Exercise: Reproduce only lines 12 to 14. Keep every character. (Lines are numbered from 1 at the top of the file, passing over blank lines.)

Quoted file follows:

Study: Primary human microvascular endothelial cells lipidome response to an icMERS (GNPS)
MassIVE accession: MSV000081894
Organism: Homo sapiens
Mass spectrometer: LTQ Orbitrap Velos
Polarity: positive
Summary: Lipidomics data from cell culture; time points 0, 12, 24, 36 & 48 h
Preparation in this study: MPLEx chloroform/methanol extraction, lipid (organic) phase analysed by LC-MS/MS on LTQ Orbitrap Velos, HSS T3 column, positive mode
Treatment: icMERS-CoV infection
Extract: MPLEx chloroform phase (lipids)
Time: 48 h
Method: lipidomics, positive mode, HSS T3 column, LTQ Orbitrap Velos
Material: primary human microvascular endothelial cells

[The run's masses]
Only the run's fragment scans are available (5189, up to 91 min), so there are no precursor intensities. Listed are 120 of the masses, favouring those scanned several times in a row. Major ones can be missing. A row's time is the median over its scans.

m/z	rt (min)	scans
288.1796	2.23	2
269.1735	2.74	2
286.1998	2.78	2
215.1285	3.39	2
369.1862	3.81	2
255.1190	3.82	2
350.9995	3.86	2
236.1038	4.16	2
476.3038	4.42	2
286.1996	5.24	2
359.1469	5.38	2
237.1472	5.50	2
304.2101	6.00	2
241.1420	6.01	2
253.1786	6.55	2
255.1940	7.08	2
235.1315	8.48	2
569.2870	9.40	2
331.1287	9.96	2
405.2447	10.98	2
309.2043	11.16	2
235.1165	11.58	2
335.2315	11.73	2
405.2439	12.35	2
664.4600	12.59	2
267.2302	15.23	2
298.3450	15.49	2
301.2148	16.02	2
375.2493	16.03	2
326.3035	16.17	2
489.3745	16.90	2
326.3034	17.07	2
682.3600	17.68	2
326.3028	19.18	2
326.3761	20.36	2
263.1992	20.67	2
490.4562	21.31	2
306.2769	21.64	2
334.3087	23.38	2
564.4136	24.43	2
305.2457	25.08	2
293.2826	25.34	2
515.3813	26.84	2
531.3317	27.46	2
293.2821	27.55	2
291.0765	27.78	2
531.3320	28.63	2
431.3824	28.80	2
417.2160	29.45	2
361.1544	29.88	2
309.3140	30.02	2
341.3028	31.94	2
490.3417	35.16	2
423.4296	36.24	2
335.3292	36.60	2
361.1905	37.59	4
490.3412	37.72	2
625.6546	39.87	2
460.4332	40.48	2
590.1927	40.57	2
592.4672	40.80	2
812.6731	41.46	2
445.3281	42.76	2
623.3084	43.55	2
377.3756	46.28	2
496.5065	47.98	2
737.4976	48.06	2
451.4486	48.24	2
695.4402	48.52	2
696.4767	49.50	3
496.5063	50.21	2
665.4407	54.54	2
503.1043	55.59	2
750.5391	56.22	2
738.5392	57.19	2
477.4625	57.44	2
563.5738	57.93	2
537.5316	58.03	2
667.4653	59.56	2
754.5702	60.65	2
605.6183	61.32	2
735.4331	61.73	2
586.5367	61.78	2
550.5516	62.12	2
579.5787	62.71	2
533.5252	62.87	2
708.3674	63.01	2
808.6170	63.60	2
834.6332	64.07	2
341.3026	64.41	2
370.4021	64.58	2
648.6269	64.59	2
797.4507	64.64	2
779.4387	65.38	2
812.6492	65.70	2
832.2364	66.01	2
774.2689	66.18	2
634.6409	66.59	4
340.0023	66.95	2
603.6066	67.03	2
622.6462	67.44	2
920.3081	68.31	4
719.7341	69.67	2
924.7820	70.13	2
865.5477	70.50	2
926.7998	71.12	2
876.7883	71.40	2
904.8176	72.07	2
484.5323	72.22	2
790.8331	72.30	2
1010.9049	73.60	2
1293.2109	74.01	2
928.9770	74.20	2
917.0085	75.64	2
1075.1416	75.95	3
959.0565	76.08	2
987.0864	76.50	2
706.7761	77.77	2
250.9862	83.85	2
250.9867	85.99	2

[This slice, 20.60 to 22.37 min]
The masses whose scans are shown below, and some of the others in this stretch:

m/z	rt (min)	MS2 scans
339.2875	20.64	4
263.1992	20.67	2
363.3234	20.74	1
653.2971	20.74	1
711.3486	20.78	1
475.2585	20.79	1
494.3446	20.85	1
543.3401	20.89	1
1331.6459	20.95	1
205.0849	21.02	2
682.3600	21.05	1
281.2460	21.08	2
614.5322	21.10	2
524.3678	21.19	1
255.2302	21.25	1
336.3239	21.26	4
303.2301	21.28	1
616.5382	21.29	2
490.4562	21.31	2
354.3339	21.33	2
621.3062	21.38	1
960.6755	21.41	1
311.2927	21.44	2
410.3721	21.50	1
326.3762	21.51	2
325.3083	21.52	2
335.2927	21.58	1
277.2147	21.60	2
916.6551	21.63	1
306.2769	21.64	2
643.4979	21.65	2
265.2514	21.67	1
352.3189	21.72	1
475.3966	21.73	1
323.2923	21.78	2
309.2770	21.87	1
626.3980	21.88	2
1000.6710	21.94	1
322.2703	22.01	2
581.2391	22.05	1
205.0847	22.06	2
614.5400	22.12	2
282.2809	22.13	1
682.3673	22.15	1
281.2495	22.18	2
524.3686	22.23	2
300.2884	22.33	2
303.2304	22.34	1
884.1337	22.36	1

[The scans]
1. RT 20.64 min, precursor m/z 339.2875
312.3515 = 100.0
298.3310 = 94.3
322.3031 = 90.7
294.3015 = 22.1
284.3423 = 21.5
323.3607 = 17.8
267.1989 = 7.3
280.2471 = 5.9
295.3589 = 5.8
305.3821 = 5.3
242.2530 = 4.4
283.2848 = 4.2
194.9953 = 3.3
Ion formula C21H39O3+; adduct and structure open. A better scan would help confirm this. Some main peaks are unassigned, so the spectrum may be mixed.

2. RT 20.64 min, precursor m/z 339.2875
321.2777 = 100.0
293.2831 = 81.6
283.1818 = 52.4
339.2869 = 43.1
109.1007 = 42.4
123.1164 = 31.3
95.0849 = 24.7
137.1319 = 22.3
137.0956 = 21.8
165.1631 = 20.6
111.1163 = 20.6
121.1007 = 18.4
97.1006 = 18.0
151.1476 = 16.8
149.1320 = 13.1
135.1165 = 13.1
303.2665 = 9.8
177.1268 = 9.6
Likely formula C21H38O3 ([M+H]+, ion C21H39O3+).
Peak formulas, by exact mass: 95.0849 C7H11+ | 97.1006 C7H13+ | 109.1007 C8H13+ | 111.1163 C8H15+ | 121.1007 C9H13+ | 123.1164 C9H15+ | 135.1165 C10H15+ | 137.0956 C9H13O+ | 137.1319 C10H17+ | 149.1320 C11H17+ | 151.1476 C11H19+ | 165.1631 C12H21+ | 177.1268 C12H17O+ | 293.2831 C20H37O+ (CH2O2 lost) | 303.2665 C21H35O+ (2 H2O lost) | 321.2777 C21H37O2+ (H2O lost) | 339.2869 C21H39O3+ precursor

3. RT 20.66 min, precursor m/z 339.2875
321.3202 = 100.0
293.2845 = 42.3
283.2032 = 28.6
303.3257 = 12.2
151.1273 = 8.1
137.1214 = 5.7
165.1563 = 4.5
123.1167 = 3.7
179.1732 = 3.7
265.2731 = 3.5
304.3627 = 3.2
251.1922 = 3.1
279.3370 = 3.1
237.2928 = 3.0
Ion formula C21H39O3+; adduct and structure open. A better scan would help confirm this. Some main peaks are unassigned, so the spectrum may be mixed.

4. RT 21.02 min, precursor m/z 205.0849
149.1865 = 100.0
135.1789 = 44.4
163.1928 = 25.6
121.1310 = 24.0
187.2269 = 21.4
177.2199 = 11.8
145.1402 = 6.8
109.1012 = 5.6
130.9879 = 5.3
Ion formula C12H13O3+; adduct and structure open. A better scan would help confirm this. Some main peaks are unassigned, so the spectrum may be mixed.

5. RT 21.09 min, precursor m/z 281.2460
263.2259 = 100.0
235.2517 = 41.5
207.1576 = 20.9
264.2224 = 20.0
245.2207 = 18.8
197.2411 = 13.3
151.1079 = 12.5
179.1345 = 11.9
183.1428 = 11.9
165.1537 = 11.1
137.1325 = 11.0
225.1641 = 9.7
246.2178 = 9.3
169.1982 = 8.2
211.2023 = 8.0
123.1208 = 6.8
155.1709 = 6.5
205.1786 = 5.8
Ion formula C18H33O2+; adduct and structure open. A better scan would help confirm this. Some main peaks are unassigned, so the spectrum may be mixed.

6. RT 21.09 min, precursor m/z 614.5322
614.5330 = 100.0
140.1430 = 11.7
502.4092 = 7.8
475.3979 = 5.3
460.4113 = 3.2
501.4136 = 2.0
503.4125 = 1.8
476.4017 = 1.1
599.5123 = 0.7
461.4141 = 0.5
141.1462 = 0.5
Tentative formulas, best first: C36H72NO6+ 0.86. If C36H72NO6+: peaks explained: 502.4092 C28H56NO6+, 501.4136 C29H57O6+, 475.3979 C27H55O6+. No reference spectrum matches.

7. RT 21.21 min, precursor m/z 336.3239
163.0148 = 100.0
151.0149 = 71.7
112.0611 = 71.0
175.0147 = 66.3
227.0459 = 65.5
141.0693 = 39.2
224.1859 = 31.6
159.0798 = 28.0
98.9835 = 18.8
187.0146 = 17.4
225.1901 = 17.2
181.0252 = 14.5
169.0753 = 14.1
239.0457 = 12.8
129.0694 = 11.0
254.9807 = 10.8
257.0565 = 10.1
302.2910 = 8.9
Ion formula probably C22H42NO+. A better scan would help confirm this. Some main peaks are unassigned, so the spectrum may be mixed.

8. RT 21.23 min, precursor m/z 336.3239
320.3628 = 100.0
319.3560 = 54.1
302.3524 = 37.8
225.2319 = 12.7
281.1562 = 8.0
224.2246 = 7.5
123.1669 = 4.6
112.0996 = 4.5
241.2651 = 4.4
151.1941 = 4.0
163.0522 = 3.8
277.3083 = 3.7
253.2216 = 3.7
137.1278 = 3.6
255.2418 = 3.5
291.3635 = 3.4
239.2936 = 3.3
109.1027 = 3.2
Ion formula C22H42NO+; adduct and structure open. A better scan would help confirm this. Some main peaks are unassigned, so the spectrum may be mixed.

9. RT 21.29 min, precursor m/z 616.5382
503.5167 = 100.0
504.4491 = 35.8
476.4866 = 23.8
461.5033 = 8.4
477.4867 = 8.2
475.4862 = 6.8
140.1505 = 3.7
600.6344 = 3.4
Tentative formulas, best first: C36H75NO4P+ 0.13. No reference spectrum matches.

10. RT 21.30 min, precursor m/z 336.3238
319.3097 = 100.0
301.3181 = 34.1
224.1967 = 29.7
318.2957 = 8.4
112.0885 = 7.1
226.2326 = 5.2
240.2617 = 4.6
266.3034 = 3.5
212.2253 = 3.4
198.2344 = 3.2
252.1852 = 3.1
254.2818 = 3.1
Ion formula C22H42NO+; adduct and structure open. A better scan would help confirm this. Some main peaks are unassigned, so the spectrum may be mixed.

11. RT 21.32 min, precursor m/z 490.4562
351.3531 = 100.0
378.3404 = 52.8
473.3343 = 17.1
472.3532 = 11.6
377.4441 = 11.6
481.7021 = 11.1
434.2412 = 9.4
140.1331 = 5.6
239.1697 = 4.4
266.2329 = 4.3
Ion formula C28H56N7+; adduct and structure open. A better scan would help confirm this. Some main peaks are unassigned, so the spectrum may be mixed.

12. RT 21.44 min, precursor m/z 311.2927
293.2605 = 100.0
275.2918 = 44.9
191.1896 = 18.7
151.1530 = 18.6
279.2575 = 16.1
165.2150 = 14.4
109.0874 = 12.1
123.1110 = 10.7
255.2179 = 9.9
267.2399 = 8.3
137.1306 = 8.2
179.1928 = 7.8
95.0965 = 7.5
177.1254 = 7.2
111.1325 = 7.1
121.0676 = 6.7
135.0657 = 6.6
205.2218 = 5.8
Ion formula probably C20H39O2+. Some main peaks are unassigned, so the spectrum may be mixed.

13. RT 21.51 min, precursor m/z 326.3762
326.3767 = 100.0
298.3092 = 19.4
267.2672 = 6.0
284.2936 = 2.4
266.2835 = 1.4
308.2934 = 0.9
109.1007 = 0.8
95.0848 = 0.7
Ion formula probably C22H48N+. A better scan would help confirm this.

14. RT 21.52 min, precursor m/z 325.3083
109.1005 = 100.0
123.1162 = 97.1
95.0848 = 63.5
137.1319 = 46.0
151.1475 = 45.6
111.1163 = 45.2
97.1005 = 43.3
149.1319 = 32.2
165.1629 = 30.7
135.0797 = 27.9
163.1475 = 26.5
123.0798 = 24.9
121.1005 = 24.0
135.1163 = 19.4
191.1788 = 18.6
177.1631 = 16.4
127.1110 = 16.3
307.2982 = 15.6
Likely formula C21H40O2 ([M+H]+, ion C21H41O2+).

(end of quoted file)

Material: primary human microvascular endothelial cells

[The run's masses]
Only the run's fragment scans are available (5189, up to 91 min), so there are no precursor intensities. Listed are 120 of the masses, favouring those scanned several times in a row. Major ones can be missing. A row's time is the median over its scans.